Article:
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Commentary: Care for truckers during the pandemic

(Photo credit: Jim Allen/FreightWaves)

The views expressed here are solely those of the author and do not necessarily represent the views of FreightWaves or its affiliates. 

Truckers have always been a critical link in the U.S. supply chain. They are now on the front lines with other responders meeting the needs of our country during the COVID-19 pandemic. While much of the population shelters in place, there is still a critical need for food, household goods and healthcare supplies across the country. The surge in demand has been huge and the need has rarely been greater. Today’s truck drivers are going above and beyond what should be expected of them for the good of everyone.

The U.S. Department of Transportation (DOT) and many states have recognized the need to increase capacity and flexibility so that critically needed supplies can move more efficiently to where they need to go. The DOT relaxed some hours of service requirements and some states are allowing heavier loads to speed up the process of bringing supplies to the front lines. Seeing people cheer truckers on the side of the road shows that everyone knows how important these knights of the highway are to our country.

The huge level of demand is only the first challenge that trucking operations face.  There is still a shortage of qualified drivers and many of them are among the most 

Two truck drivers in a semi's cab.
(Photo credit: Jim Allen/FreightWaves)

at-risk populations of the pandemic. It is critical to keep truck drivers safe and healthy while they are responding during this critical period. Simply put, drivers put themselves at risk simply by doing their jobs. It is up to them and their supervisors to observe and create practices that reduce the risk to their well-being as much as possible.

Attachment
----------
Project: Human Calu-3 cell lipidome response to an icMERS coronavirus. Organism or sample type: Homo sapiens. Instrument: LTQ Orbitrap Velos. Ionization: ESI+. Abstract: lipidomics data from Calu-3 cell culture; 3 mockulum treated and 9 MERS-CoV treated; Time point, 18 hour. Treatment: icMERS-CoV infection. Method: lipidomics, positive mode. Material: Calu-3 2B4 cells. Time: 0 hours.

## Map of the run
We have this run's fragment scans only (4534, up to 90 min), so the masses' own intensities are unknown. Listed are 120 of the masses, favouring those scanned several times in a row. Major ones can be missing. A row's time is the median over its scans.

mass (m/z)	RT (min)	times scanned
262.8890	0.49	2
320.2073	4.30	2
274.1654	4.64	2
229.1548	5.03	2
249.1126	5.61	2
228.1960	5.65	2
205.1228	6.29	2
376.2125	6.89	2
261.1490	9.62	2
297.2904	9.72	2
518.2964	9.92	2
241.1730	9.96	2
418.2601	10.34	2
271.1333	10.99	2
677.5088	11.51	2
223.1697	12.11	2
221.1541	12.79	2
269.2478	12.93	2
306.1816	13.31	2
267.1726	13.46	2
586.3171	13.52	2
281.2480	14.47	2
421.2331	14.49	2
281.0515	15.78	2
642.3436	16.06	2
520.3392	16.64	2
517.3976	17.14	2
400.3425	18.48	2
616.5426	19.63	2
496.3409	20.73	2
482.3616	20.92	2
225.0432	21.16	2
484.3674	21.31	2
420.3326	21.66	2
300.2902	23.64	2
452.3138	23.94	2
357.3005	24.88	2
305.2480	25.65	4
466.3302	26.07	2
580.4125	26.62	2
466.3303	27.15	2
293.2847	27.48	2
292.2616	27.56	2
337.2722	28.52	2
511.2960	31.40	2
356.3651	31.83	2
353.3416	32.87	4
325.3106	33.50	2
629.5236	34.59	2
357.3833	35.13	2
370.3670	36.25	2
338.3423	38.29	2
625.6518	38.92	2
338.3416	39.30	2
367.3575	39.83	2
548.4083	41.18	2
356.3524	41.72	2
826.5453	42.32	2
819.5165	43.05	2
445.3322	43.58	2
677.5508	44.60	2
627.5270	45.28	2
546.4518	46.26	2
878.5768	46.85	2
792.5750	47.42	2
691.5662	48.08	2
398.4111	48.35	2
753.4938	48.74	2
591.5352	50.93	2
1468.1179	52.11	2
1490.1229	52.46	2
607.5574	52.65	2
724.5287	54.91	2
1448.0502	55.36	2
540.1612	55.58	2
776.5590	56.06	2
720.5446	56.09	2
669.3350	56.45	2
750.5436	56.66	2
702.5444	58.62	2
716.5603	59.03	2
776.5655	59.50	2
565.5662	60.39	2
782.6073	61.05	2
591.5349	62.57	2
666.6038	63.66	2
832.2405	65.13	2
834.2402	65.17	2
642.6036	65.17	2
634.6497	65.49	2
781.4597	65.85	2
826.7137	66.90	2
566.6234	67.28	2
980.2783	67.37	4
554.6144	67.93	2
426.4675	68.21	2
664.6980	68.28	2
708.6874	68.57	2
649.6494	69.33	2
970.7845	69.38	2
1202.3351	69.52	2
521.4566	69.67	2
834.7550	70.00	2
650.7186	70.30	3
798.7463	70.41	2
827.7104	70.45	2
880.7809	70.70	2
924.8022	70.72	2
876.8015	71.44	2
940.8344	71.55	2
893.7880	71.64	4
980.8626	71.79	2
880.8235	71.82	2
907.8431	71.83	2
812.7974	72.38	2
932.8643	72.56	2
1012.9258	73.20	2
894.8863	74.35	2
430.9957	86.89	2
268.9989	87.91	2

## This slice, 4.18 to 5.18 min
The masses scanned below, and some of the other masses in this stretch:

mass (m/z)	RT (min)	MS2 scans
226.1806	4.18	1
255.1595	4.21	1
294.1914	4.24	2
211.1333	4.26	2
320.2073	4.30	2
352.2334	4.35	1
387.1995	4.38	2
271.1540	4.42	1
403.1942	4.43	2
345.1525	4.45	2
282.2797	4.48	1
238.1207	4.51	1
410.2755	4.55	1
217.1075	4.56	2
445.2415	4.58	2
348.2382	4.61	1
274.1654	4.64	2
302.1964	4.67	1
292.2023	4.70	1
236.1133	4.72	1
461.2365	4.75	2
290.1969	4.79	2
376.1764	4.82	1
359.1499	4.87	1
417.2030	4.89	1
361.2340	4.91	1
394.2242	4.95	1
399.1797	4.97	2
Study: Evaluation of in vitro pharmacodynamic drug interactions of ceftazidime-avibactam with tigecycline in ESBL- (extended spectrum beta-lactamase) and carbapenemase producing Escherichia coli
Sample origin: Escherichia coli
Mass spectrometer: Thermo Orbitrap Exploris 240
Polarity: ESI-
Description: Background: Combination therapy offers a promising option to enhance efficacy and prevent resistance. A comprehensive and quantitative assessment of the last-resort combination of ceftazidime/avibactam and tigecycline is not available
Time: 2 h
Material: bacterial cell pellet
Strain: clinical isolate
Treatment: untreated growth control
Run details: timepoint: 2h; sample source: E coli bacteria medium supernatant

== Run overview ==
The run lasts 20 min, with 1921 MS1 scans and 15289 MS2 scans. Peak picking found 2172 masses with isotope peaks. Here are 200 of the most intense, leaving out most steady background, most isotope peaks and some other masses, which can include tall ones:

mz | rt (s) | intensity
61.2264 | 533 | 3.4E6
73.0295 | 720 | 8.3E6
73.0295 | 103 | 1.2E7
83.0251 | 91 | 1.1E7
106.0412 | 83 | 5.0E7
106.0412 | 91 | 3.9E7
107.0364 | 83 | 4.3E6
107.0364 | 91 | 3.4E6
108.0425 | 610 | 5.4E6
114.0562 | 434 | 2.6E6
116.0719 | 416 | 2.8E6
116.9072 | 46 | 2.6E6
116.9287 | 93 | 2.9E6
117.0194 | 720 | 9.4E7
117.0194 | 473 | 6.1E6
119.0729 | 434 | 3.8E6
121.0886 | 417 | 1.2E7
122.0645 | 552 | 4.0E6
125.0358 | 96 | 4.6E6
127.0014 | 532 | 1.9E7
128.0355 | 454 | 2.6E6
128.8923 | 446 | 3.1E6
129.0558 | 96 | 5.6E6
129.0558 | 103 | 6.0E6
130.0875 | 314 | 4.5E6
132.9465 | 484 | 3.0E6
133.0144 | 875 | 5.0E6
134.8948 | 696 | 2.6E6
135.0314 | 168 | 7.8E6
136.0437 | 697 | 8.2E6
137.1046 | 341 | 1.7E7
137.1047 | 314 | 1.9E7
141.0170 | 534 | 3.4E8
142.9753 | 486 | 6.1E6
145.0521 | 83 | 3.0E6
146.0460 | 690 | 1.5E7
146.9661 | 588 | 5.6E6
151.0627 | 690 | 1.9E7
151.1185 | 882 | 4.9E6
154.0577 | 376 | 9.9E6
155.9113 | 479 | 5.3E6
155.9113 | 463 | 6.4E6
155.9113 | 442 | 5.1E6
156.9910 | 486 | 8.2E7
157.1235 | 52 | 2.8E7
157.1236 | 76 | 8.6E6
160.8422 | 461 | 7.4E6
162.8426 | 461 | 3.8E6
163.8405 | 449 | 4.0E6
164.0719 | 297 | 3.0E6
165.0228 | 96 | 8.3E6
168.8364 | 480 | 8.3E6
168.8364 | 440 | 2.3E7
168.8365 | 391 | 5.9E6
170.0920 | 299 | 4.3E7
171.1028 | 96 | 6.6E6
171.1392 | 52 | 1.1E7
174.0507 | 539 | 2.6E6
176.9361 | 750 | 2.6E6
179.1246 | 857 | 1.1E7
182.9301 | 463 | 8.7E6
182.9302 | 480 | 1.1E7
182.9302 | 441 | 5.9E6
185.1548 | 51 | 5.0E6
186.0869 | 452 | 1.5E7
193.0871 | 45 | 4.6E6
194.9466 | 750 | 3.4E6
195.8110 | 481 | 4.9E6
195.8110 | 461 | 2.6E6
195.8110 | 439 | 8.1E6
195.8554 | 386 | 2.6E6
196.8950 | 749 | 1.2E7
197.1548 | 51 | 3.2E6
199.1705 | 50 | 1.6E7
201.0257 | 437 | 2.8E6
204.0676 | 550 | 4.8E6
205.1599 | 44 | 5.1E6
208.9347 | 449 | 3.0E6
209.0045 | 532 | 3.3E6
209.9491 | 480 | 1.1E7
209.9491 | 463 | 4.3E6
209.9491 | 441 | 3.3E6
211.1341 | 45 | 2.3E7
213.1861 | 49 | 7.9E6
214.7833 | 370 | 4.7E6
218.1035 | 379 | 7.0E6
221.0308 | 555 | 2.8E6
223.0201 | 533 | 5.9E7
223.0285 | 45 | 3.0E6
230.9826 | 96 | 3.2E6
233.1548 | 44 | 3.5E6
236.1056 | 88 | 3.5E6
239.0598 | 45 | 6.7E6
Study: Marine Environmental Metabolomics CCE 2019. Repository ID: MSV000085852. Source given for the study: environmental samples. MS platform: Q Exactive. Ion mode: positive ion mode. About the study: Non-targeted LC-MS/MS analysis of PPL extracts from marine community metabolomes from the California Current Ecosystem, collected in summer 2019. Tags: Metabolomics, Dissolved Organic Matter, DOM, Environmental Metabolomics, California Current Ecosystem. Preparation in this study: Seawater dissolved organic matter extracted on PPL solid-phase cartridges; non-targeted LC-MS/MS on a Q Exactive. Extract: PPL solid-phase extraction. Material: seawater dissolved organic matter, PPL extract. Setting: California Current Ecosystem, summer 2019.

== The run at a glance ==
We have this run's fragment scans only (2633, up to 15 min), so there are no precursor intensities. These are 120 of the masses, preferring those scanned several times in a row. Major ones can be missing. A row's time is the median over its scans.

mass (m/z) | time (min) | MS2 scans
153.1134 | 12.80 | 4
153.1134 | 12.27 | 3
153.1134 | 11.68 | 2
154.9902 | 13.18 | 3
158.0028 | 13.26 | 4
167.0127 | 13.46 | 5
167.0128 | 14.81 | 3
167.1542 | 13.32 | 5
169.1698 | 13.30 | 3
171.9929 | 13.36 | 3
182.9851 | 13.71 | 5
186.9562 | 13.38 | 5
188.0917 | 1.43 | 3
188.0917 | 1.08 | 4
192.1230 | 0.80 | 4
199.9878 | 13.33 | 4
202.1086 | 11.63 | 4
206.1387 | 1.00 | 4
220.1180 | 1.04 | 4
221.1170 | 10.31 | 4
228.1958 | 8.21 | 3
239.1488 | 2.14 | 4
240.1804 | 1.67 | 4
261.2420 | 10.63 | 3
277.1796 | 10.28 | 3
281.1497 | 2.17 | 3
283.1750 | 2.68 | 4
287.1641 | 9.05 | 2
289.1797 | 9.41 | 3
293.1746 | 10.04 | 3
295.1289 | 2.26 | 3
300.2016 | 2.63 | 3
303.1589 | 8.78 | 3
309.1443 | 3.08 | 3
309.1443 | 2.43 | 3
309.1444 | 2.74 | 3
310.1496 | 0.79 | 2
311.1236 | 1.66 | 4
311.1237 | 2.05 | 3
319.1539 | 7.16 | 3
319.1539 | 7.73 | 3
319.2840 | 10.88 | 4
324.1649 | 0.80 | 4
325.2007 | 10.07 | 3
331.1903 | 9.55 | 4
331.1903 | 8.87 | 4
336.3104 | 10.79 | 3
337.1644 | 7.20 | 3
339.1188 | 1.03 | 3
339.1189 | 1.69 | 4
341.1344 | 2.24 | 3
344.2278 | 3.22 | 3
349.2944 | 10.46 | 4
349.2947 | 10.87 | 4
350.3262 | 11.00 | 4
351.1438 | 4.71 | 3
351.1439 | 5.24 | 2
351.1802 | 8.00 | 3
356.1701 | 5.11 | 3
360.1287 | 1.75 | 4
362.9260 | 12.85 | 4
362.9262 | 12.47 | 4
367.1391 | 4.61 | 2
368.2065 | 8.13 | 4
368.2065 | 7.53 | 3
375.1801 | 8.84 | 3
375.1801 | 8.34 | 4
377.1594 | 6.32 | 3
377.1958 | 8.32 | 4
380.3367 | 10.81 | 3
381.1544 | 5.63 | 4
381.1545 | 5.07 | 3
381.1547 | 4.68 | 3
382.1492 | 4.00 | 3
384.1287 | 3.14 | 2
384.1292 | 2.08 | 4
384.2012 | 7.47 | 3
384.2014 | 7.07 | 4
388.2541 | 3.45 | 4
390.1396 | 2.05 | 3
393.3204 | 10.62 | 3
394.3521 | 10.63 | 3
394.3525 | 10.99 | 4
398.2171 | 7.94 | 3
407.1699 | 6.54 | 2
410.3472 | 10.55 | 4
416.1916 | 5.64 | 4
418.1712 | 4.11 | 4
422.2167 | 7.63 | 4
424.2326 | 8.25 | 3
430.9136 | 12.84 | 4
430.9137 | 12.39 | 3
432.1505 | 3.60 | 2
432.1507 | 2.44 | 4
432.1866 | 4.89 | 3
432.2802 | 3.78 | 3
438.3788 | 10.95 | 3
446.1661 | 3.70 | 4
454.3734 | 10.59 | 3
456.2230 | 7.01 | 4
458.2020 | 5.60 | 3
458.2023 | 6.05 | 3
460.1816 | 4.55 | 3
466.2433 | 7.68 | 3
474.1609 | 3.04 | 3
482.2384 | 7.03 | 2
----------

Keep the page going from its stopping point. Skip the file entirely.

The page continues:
Truckers need to stay healthy so that loads can continue to be moved safely. We need to have enough drivers out on the road so that transport remains the strongest link in the supply chain. Some drivers that have significant health issues or are older than 65 have been told that the risk to them is too great and cannot be out on the road, which means that their brothers and sisters need to protect themselves as much as possible. 

Some of the best practices for drivers out on the road include:

Reduce close interactions with others. While practicing social distancing is challenging, it can be done. Drivers should avoid going onto docks or into shipping offices when possible. They should use their own pens and clipboards when signing paperwork. Always try to keep at least six feet of space whenever interpersonal interaction is required. When fueling, always pay at the pump if possible and avoid congregating at truck stops. Tell drivers to bring food and drinks with them so that they can stay out of smaller and more crowded stores. Allow dispatchers and other office staff to work remotely as much as possible.